Either way, all of this is off the point. This thread concerns the treatment of the unborn by the mother - or other individuals - and not time frame was specified. We have almost immediately ended up discussing the earliest stages of development but there is no reason to limit the discussion to only those stages. Stating that an unborn child, at no point in his or her development, can be called a human being must simply be false. People may wish to discuss personhood in terms of analysing the potential rights of the unborn child, however, I submit that whatever discussion of personhood may take place, the unborn child is human and is an individual being. And in defense of that I submit the below as defense of that position.

    "Human development begins at fertilization, the process during which a male gamete or sperm (spermatozoo development) unites with a female gamete or oocyte (ovum) to form a single cell called a zygote. This highly specialized, totipotent cell marked the beginning of each of us as a unique individual."

    "A zygote is the beginning of a new human being (i.e., an embryo)."
    Keith L. Moore, The Developing Human: Clinically Oriented Embryology, 7th edition. Philadelphia, PA: Saunders, 2003. pp. 16, 2.

    "[The zygote], formed by the union of an oocyte and a sperm, is the beginning of a new human being."
    Keith L. Moore, Before We Are Born: Essentials of Embryology, 7th edition. Philadelphia, PA: Saunders, 2008. p. 2.

    "Although life is a continuous process, fertilization (which, incidentally, is not a 'moment') is a critical landmark because, under ordinary circumstances, a new genetically distinct human organism is formed when the chromosomes of the male and female pronuclei blend in the oocyte."
    Ronan O'Rahilly and Fabiola Müller, Human Embryology and Teratology, 3rd edition. New York: Wiley-Liss, 2001. p. 8.

    "Human embryos begin development following the fusion of definitive male and female gametes during fertilization... This moment of zygote formation may be taken as the beginning or zero time point of embryonic development."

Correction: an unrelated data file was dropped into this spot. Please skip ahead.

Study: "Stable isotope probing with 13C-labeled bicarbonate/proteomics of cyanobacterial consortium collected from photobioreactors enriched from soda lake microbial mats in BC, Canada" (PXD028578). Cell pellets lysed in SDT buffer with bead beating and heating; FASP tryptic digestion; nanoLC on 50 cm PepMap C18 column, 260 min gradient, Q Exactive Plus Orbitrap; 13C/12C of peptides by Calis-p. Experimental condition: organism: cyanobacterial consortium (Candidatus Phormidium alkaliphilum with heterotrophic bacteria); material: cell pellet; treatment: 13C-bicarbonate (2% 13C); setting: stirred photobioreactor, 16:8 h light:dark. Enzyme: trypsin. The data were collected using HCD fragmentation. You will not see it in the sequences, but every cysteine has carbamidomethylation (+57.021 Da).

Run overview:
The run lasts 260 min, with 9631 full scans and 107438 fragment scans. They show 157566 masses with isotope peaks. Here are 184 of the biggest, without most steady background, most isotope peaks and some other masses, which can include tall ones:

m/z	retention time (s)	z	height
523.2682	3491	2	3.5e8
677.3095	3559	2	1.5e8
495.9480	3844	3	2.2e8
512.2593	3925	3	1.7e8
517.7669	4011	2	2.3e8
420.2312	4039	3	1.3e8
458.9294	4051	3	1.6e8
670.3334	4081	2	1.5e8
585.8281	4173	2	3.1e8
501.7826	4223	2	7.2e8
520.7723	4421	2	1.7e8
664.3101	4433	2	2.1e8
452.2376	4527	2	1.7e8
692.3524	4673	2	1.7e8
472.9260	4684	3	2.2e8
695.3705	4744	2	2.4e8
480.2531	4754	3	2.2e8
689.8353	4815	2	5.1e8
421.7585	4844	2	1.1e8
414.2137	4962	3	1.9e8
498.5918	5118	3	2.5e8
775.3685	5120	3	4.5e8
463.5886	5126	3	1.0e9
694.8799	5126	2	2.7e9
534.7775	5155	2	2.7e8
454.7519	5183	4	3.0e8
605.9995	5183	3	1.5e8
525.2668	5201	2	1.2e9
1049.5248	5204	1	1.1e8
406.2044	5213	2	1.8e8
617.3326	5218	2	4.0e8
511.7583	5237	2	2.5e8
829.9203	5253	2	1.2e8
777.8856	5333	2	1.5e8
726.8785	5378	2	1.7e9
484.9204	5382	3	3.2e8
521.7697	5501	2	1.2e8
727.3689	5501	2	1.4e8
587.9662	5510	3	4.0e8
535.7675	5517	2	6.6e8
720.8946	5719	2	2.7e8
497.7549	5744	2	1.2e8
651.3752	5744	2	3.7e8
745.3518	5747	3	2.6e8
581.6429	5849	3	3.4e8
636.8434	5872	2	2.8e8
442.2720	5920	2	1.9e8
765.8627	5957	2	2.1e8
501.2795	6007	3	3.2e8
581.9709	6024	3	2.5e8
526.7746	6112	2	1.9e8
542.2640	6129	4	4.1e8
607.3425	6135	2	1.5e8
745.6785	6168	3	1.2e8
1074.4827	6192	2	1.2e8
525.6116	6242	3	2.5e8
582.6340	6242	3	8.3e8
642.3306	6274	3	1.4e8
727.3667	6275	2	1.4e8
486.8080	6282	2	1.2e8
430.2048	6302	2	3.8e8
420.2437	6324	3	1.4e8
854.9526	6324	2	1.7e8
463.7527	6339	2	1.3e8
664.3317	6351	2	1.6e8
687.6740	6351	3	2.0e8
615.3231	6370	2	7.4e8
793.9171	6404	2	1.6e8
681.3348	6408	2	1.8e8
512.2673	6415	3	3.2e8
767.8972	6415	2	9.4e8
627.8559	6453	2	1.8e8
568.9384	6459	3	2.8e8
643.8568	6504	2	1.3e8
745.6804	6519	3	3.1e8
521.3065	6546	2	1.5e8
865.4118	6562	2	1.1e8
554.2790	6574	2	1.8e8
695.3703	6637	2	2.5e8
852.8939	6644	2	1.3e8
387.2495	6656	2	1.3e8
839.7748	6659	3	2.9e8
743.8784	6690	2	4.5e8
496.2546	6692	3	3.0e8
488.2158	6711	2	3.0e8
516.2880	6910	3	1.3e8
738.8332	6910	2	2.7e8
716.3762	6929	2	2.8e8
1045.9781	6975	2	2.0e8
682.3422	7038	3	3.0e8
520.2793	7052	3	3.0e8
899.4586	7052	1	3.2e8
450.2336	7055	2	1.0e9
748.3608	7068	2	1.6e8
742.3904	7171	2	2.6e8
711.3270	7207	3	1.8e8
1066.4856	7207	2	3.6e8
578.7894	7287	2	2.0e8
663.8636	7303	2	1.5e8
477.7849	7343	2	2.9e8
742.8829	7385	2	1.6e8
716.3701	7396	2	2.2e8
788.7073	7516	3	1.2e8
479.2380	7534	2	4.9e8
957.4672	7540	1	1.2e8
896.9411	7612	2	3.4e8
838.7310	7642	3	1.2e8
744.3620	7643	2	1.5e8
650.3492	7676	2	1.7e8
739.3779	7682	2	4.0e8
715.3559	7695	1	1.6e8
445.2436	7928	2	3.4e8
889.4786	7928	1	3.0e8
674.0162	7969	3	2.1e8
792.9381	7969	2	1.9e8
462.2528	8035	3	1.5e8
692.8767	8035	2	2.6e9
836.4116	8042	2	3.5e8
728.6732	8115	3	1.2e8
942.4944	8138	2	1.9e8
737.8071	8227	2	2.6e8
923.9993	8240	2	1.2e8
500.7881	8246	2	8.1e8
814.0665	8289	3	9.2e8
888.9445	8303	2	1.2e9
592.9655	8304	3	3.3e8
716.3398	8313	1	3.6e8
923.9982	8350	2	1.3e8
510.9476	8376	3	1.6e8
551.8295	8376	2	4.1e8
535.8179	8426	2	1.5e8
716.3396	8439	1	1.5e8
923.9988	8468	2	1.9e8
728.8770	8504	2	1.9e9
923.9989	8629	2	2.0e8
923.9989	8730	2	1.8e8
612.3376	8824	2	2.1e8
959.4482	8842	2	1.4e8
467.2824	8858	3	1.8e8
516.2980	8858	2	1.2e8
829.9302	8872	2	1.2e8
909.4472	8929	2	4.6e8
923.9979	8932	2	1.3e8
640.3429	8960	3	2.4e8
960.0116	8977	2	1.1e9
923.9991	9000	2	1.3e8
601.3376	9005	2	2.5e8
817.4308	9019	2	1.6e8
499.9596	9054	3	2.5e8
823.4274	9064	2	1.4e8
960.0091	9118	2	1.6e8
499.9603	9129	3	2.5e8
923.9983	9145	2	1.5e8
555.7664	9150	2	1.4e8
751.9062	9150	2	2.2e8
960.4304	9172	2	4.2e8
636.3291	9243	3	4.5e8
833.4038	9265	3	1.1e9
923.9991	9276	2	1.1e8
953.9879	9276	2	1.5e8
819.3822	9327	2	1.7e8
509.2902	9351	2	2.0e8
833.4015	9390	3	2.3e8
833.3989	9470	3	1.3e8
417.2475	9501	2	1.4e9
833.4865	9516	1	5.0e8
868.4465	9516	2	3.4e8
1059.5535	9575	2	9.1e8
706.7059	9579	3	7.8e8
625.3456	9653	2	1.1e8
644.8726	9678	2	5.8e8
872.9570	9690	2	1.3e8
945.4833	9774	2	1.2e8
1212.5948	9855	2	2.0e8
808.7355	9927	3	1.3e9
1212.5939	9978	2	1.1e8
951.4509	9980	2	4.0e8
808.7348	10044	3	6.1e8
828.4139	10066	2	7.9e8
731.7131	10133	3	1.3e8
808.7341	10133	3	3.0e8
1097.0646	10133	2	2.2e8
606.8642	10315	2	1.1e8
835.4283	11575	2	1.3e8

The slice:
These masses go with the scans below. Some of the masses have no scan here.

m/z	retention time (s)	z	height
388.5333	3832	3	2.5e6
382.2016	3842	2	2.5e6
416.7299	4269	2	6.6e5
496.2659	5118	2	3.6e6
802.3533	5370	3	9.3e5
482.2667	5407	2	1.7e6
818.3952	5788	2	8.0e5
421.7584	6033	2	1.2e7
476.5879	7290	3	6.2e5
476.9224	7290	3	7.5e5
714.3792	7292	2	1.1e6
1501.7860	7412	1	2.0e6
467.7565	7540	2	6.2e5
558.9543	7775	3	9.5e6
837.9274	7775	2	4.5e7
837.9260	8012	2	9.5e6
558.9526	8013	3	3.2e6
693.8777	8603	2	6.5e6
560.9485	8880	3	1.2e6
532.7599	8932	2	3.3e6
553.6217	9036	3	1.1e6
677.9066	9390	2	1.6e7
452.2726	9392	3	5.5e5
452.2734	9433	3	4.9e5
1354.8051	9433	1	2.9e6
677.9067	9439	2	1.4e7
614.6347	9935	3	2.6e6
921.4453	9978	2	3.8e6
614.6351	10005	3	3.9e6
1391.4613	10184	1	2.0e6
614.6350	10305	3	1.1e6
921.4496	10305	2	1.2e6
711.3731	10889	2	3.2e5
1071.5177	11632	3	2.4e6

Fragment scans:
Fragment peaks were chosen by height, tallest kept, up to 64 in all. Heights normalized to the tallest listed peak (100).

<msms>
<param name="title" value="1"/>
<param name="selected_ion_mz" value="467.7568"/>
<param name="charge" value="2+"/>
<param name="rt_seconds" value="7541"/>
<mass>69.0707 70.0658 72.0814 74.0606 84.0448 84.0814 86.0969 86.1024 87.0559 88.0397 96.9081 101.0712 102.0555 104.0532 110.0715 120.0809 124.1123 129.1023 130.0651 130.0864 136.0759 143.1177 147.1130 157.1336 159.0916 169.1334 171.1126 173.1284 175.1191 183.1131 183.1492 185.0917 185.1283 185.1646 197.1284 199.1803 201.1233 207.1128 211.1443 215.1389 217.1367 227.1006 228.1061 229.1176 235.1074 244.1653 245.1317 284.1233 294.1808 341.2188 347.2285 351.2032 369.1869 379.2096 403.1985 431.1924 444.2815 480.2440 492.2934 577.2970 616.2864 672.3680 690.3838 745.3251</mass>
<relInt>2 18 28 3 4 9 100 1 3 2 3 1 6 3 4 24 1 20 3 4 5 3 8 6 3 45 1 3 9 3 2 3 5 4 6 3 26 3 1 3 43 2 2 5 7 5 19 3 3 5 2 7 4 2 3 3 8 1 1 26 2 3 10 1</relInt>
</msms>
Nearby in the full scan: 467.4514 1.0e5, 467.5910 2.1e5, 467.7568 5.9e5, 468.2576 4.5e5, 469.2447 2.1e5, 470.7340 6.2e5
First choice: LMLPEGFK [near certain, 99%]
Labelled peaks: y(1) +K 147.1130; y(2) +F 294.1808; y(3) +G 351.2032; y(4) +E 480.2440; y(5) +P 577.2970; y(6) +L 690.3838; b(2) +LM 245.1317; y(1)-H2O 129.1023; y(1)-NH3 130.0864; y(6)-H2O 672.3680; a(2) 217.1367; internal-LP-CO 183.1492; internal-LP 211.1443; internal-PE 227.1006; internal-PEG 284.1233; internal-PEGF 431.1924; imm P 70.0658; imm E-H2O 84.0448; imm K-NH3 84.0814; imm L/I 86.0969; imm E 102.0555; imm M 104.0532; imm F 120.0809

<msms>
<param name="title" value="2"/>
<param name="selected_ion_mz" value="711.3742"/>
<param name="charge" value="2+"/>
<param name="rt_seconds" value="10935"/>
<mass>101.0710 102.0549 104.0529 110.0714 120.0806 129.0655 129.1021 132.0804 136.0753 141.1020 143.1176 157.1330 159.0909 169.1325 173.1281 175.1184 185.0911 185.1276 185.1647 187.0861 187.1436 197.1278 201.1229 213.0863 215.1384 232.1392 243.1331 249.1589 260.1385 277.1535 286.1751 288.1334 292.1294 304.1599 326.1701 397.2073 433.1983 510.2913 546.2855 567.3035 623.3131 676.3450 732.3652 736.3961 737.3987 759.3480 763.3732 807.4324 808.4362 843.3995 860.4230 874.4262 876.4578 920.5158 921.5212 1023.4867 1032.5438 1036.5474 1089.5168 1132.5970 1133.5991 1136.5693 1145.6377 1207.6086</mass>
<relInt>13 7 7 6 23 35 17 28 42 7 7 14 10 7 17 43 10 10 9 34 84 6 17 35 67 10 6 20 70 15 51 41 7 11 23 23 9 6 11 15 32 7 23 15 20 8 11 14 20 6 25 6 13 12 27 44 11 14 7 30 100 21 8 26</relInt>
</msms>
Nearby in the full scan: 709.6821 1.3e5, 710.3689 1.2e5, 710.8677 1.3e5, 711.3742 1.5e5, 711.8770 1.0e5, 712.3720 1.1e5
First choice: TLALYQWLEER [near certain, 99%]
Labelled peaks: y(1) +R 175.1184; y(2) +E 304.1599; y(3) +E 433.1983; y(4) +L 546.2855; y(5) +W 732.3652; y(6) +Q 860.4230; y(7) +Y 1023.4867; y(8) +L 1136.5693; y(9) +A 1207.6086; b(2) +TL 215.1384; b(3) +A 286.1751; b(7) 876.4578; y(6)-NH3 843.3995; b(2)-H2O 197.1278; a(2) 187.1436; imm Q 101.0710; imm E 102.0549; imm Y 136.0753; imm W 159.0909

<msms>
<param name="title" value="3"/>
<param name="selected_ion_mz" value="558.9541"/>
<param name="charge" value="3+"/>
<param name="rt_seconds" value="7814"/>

William J. Larsen, Essentials of Human Embryology. New York: Churchill Livingstone, 1998. pp. 1, 14.

    "It is the penetration of the ovum by a spermatozoan and resultant mingling of the nuclear material each brings to the union that constitues the culmination of the process of fertilization and marks the initiation of the life of a new individual."
    Clark Edward Corliss, Patten's Human Embryology: Elements of Clinical Development. New York: McGraw Hill, 1976. p. 30.

    "The term conception refers to the union of the male and female pronuclear elements of procreation from which a new living being develops."
    "The zygote thus formed represents the beginning of a new life."
    J.P. Greenhill and E.A. Friedman, Biological Principles and Modern Practice of Obstetrics. Philadelphia: W.B. Saunders, 1974. pp. 17, 23.

    "Every time a sperm cell and ovum unite a new being is created which is alive and will continue to live unless its death is brought about by some specific condition."
    E.L. Potter and J.M. Craig, Pathology of the Fetus and the Infant, 3rd edition. Chicago: Year Book Medical Publishers, 1975. p. vii.

    "Biologically speaking, human development begins at fertilization."
    The Biology of Prenatal Develpment, National Geographic, 2006.

    "The two cells gradually and gracefully become one. This is the moment of conception, when an individual's unique set of DNA is created, a human signature that never existed before and will never be repeated."
    In the Womb, National Geographic, 2005.


    The below from a US report, Subcommittee on Separation of Powers to Senate Judiciary Committee S-158, 97th Congress, 1st Session April 23-24, 1981.
    "It is incorrect to say that biological data cannot be decisive...It is scientifically correct to say that an individual human life begins at conception."